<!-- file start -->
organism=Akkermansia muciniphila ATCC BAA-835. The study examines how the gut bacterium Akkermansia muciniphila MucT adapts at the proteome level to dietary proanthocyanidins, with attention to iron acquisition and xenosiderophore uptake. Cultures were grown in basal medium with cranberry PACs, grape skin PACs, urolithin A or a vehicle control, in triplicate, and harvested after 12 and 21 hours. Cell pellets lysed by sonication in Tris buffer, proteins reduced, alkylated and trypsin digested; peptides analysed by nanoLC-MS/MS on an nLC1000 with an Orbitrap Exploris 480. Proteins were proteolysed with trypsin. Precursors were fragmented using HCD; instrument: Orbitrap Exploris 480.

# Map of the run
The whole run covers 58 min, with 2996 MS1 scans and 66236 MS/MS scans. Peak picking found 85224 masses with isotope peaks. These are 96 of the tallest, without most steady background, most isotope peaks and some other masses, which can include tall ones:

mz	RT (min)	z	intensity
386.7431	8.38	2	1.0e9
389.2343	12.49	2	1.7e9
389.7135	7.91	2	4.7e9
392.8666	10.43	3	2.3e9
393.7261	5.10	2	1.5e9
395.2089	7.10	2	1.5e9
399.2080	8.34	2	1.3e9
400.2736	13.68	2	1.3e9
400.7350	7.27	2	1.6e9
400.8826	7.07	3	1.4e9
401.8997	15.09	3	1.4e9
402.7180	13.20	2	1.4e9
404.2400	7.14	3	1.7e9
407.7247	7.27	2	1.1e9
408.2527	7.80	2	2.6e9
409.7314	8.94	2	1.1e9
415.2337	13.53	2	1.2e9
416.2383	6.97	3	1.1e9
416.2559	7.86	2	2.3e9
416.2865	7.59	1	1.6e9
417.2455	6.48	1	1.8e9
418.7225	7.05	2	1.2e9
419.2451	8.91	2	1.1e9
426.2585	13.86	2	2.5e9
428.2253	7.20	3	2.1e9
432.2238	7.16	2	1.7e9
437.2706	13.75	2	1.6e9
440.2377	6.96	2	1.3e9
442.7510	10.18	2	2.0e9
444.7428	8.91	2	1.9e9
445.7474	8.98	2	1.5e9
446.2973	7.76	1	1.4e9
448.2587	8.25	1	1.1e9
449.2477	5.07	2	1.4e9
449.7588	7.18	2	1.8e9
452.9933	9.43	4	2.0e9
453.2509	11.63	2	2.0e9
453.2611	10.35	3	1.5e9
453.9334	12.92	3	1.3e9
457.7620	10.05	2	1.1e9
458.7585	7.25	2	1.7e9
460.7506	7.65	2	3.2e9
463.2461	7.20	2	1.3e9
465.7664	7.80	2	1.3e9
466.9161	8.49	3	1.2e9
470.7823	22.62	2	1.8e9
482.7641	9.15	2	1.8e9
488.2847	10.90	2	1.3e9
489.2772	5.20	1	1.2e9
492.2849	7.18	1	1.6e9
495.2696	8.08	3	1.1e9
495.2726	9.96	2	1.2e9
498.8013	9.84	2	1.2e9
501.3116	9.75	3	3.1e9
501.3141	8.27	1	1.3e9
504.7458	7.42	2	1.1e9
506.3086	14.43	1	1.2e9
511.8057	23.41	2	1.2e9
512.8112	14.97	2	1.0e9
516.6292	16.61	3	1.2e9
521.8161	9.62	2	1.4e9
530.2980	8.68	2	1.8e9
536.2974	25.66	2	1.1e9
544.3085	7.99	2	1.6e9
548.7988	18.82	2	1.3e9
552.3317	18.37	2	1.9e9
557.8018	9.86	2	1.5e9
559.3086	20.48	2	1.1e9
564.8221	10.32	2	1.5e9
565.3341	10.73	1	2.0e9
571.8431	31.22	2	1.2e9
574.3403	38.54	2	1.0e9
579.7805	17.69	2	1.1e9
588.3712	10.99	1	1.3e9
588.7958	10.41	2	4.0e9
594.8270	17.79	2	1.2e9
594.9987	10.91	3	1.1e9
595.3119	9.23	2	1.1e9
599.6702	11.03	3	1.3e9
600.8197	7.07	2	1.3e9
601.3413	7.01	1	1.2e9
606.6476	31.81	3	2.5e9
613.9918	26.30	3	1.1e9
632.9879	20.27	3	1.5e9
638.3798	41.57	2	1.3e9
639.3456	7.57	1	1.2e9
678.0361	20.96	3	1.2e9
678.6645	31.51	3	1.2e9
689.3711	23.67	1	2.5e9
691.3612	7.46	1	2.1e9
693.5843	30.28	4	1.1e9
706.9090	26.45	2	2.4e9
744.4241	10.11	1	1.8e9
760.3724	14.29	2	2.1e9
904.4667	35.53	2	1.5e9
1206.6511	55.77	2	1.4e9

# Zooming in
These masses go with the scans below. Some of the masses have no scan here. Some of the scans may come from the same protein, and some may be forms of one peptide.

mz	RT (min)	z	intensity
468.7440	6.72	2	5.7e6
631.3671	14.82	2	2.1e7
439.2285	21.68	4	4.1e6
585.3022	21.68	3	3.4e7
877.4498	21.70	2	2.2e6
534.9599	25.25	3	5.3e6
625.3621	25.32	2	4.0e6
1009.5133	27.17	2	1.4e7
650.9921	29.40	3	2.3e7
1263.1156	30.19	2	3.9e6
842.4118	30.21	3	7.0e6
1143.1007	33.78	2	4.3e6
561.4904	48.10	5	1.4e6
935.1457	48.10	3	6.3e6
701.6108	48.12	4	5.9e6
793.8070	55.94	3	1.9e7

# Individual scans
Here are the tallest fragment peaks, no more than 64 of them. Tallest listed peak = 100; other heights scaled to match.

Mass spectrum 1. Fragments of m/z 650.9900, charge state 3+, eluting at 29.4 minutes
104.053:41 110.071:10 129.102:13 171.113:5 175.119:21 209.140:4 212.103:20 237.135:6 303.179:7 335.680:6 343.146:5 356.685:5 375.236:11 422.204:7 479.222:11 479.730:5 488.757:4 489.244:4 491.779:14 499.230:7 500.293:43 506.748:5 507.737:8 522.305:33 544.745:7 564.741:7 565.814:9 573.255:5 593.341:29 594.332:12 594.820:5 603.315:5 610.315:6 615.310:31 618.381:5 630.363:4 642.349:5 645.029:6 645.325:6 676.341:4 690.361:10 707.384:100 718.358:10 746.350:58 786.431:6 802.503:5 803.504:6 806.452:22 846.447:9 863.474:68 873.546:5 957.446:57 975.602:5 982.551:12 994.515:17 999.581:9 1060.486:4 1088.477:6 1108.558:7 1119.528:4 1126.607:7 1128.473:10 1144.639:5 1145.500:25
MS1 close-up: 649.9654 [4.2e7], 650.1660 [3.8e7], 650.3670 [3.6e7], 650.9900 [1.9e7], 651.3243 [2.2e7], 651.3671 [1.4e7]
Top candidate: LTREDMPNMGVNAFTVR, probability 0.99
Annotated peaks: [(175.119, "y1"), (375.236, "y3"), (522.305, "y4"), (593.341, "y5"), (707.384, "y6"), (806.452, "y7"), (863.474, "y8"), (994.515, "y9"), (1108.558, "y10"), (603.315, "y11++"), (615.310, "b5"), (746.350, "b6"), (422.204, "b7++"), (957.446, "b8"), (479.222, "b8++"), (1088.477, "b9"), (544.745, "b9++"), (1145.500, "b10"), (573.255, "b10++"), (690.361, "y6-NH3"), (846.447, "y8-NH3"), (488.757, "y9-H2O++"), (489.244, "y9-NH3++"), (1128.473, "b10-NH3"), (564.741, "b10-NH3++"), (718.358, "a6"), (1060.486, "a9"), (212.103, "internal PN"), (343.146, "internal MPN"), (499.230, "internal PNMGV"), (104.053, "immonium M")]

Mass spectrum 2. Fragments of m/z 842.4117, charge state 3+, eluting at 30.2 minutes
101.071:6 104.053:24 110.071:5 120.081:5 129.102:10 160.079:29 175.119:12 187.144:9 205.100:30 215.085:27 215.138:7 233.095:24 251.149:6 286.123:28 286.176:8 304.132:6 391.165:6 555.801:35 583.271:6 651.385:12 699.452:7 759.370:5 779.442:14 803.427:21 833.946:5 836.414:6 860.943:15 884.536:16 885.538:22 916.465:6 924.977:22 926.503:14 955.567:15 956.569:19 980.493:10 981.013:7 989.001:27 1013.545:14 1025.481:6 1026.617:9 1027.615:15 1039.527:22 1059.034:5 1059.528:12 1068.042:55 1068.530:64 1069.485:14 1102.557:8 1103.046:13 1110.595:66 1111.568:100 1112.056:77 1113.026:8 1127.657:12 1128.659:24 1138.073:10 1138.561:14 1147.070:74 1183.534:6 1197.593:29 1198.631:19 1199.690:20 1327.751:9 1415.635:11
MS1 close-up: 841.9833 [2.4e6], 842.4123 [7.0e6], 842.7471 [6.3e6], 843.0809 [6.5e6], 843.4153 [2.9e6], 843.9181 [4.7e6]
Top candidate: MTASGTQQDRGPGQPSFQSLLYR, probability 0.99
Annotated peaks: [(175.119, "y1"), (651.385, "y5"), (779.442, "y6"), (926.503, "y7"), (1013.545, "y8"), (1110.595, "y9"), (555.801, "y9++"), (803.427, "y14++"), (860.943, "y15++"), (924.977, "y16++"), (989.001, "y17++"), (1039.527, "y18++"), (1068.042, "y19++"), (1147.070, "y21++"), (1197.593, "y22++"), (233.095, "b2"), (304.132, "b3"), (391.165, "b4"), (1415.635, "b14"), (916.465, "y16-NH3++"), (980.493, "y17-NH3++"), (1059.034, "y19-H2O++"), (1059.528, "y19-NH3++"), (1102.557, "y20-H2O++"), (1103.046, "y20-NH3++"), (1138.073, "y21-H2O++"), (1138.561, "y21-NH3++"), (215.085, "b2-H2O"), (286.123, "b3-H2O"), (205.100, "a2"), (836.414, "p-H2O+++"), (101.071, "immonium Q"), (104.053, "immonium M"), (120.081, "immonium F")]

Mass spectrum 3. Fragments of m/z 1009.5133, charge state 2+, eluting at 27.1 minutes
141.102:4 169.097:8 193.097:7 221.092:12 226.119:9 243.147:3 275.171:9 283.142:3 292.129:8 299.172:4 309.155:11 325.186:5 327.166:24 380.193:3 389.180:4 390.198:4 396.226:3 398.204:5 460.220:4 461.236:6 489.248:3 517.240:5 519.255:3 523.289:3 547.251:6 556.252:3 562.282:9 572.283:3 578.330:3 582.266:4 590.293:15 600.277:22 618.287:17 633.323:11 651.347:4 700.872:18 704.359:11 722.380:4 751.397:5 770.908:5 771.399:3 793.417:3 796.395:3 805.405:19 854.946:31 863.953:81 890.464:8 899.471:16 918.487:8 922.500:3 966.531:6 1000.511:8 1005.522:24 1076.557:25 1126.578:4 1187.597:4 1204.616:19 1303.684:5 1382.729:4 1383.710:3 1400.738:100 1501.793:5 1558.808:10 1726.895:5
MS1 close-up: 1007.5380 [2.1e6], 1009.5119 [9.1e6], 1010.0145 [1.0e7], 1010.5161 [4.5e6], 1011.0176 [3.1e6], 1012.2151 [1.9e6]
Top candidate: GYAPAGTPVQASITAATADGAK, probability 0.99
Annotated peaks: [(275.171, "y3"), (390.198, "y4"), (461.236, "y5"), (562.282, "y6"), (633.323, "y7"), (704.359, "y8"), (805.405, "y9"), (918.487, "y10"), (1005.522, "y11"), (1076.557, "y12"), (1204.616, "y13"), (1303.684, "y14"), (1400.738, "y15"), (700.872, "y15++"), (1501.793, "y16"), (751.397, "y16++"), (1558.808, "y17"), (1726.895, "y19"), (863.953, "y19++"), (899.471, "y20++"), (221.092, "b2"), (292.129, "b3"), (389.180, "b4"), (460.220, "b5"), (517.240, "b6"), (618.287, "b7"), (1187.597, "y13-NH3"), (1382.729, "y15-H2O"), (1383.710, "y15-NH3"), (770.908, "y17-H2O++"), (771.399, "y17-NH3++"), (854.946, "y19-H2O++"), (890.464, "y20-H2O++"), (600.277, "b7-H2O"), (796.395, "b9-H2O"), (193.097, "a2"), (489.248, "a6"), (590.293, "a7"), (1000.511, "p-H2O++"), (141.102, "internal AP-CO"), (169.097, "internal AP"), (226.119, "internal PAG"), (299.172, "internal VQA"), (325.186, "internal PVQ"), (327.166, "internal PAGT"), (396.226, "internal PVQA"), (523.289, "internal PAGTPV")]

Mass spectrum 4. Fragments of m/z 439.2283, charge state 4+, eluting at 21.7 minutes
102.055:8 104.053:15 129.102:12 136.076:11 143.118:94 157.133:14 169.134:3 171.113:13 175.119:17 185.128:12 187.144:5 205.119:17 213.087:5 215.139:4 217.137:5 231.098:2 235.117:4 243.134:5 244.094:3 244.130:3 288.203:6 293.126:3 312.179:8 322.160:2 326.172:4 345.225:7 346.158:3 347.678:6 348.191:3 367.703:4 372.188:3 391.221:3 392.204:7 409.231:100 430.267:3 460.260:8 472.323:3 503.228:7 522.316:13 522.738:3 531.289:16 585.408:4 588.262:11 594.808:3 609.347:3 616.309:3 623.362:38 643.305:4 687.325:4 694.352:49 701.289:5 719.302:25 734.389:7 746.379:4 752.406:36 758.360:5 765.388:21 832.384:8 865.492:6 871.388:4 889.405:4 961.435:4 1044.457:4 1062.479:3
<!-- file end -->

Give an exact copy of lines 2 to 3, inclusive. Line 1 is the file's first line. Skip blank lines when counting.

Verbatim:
# Map of the run
The whole run covers 58 min, with 2996 MS1 scans and 66236 MS/MS scans. Peak picking found 85224 masses with isotope peaks. These are 96 of the tallest, without most steady background, most isotope peaks and some other masses, which can include tall ones: